As the end of another Dormont Volunteer Fire Department Raffle season is near the members and officers of the DVFD would once again like to thank the citizens of Dormont and the surrounding communities for your support.
The annual car raffle is our main source of fund-raising for the year and goes a long way to supporting the department that supports you all year long.
Many people often ask me, "What does it take to be a volunteer firefighter?" Well along with all the training and responding to calls for emergencies you also have to fund-raise. As much as I love the fire department and all that volunteering stands for, I often wondered, "How can a community that is required to provide its citizens fire protection expect the firefighters to raise money just so they can go out and protect the community?"
But the fact is this goes on not only in Dormont but many small communities around the country as well. So if you want to be a volunteer firefighter in Dormont and protect its citizens what is required of you? Well for starters after passing a background check, physical agility test and a physical exam by a doctor you must be voted on by the rest of the department. Once approved by the department you must then be voted on by Dormont Borough Council. After all this you are now a probationary member of the DVFD.
Now your training begins! The basic training requirement's for Dormont Firefighters are that you pass Pennsylvania Essentials of Fire Fighting (160 hours) and become FF1 certified, this is a test that you must pass both written (two hours) and practical (eight hours) to show the mastery of the skills learned in Essentials.
Now that you have passed the entry level testing you must keep up on your training via the following: training classes at the fire academy; training classes held at DVFD or other local stations; training through CCAC and other area community colleges; monthly drills held at DVFD. But wait—that's only the training part!
You also are expected to actually go to calls for service. DVFD averages around 30 calls a month and it is increasing every year. Firefighters are expected to make 40 percent of the yearly calls on average. Now remember calls come in all times of the day and night! Then guess what? We all have jobs to go to as well. But wait we are not done yet! The volunteers at DVFD also have to raise money to be able to have the training and equipment to respond to your time of need. This is done mainly through our yearly car raffle and fund drive mailing.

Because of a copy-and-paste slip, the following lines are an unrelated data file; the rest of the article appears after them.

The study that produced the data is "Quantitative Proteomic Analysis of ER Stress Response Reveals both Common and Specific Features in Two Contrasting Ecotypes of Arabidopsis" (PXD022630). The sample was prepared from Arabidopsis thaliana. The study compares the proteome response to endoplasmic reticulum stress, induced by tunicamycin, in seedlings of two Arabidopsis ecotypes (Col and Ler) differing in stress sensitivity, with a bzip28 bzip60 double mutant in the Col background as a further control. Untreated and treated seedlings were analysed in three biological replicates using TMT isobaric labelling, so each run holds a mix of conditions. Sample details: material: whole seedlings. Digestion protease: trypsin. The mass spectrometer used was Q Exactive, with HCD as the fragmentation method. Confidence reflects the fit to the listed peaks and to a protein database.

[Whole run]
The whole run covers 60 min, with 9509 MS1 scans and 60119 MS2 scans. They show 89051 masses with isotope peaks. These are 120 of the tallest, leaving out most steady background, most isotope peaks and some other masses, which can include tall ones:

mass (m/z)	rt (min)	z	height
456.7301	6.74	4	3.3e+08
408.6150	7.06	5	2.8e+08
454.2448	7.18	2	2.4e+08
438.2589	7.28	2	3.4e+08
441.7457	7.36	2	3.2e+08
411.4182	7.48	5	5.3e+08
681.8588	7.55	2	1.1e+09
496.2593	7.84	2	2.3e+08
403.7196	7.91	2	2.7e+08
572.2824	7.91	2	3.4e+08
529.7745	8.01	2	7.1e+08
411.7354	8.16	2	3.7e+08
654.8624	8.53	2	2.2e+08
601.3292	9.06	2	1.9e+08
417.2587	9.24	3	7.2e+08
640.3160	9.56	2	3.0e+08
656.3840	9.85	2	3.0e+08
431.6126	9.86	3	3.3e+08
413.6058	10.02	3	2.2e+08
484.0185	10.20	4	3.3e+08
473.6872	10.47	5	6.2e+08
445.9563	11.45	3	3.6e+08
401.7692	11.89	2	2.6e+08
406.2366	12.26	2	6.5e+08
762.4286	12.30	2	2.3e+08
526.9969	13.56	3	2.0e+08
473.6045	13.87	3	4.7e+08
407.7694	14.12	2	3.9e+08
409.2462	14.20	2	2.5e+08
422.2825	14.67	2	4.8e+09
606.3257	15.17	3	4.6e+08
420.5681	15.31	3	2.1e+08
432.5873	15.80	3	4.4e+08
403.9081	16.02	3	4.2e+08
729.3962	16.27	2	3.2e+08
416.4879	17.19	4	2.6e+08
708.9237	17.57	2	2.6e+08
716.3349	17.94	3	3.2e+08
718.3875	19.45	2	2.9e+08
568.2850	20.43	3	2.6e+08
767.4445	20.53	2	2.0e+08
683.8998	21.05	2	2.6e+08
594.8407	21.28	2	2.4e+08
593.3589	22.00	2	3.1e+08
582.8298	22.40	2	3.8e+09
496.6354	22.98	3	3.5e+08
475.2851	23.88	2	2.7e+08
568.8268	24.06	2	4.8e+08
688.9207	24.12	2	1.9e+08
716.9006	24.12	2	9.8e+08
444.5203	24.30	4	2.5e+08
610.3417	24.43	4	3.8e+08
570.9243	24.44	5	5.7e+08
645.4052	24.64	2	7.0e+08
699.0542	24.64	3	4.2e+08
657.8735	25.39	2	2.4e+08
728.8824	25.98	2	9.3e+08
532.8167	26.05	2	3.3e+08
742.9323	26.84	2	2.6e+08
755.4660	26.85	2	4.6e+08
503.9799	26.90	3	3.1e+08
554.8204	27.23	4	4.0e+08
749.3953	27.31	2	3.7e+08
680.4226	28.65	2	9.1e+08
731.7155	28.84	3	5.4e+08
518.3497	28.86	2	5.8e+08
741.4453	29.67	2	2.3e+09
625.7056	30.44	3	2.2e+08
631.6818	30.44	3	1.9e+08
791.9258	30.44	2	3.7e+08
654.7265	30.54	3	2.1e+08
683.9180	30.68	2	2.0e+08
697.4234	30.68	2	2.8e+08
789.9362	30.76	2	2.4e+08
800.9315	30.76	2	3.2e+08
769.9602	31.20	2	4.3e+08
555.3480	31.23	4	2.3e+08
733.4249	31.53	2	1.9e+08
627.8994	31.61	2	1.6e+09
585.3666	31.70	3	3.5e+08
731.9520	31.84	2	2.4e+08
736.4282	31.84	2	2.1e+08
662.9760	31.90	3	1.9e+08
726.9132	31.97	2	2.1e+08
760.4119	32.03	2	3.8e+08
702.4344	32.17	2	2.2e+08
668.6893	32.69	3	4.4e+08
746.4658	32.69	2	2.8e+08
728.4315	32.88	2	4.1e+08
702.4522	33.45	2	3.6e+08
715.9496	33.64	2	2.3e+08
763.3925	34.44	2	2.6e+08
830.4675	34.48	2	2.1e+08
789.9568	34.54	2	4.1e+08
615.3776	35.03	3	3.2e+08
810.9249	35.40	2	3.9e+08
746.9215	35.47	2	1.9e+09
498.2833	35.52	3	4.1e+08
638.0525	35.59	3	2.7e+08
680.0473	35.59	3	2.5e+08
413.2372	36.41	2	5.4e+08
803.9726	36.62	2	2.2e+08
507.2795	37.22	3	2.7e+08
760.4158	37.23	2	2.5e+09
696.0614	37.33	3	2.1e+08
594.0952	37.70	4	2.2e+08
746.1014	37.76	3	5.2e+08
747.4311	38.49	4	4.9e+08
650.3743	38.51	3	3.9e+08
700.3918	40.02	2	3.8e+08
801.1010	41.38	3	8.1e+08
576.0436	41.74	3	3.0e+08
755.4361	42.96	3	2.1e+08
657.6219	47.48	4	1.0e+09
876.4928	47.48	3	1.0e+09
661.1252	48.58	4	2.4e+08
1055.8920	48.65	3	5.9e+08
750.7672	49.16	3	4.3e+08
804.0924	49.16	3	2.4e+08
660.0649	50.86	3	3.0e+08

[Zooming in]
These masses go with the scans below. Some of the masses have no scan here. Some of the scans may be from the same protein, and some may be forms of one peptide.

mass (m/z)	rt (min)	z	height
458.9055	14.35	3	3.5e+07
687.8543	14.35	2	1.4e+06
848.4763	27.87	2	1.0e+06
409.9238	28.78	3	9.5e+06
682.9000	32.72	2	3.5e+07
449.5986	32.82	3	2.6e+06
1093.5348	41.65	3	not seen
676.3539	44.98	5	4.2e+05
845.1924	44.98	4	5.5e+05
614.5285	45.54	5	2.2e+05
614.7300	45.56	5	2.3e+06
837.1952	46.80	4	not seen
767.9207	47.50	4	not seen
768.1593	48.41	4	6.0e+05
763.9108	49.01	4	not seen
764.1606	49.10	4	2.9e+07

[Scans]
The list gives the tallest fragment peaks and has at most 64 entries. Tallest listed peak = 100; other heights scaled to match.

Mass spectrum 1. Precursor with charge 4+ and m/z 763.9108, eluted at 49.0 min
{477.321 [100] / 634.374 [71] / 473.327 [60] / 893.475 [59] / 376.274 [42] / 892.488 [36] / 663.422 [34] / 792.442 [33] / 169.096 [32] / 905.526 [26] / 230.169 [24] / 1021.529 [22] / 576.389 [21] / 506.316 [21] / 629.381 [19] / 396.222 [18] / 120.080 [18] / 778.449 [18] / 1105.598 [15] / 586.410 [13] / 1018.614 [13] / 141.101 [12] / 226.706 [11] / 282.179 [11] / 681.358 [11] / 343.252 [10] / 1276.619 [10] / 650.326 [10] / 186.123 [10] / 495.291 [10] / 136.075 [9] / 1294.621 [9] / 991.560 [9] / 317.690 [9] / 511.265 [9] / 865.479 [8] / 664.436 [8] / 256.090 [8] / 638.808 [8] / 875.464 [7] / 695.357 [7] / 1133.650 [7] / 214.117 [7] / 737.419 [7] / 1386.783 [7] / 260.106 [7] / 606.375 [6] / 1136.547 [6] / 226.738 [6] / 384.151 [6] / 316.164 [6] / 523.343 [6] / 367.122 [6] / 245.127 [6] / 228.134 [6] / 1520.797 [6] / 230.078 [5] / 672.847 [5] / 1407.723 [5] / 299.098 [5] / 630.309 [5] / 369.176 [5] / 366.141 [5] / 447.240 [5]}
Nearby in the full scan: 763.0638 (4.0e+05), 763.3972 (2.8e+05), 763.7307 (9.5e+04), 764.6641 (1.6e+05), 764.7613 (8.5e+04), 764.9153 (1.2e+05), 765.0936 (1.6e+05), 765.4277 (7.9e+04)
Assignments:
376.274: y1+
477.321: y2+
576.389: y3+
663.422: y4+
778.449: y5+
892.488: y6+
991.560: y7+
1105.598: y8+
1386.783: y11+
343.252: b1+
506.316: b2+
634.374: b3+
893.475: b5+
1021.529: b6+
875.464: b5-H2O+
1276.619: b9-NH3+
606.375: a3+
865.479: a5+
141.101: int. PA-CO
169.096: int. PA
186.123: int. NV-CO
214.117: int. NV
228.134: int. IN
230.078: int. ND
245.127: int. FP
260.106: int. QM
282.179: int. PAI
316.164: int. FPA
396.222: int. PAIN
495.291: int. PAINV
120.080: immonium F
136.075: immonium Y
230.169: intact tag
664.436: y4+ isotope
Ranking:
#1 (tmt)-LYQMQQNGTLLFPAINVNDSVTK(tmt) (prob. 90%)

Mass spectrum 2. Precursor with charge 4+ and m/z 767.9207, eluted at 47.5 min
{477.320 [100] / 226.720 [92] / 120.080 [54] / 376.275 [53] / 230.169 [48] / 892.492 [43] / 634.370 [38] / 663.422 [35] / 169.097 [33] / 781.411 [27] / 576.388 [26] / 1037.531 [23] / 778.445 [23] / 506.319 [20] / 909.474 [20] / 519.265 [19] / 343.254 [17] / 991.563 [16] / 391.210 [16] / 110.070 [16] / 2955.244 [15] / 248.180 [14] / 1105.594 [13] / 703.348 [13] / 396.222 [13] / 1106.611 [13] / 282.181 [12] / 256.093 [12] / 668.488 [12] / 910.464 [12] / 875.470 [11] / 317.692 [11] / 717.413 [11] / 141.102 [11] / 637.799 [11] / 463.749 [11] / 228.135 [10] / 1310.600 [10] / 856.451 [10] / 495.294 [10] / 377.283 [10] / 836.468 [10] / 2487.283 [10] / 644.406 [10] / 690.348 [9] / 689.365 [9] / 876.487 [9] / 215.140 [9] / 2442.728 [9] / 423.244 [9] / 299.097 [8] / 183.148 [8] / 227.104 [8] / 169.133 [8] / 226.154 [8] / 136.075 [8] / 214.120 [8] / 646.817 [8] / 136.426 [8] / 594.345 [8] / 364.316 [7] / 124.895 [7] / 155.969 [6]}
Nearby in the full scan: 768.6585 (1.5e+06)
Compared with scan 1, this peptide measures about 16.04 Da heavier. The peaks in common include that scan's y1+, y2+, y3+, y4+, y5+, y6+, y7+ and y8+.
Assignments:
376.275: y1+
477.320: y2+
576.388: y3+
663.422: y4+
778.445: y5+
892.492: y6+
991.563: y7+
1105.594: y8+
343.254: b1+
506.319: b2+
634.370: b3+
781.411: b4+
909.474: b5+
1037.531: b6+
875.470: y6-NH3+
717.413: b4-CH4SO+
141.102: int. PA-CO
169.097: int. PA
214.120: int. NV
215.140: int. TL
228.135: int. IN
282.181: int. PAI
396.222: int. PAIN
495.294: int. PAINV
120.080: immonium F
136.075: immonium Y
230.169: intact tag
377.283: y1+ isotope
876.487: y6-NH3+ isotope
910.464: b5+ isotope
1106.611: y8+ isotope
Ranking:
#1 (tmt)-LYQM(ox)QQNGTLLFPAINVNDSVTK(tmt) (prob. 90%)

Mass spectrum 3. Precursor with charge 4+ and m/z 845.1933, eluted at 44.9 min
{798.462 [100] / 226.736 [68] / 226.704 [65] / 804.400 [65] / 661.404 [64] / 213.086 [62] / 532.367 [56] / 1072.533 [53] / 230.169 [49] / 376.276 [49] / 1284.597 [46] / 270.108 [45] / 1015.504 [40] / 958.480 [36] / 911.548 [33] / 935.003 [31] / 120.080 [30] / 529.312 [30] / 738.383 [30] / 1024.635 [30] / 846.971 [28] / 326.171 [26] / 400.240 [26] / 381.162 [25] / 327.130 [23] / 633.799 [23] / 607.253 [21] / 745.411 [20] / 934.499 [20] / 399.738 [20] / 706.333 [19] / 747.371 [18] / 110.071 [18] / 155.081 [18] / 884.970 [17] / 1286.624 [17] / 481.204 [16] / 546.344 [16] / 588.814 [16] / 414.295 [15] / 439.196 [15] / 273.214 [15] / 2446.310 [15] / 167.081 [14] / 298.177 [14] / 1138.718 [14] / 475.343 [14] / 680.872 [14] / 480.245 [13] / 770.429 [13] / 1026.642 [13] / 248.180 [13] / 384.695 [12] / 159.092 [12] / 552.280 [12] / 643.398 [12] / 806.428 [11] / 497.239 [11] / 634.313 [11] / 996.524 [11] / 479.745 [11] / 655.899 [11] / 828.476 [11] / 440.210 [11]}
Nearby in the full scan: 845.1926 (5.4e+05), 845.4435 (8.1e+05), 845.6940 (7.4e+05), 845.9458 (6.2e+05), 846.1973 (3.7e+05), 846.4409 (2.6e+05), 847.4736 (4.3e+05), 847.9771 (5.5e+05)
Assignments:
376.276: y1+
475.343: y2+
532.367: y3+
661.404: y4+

During raffle season every volunteer firefighter is required to work at least one four-hour shift a week at the raffle stand on West Liberty Avenue in addition every firefighter will work on July 4th from 8 a.m. to 11 p.m. selling tickets, answering emergency calls and standing by for the Dormont Day fireworks etc. All the items listed above are done with pride every day by the volunteers of the DVFD! We are proud to serve you and thank you for your support!
Facts about Volunteer Fire Departments: Volunteers comprise 73% of firefighters in the United States. • Communities served by volunteer firefighters depend on them to be their first line of defense for many types of emergencies. • The majority of fire departments in the United States are volunteer. • Services contributed by volunteer firefighters save localities across the country an estimated $37.2 billion per year. • The number of Volunteer Firefighters in the United States has declined more than 10% since 1983. • Fire department call volumes continue to increase. • Small and mid-sized communities rely heavily on volunteer firefighters. • 76 of the 107 firefighters who died in the line of duty in 2004 were Volunteers. • Volunteer firefighters and Emergency Medical Technicians across the country meet national and/or state training standards. • Volunteers invest a large amount of time serving their communities. • The cost to train and equip a firefighter is approximately $7,400. • Firefighting and emergency medical equipment is very expensive. • The U.S. has one of the highest fire death rates in the industrialized world at 13.5 deaths per million population. • 81 percent of all civilian fire deaths occurred in residences. • Direct property loss due to fires was estimated at $12.3 billion. • There were 3,925 civilians that lost their lives as the result of fire.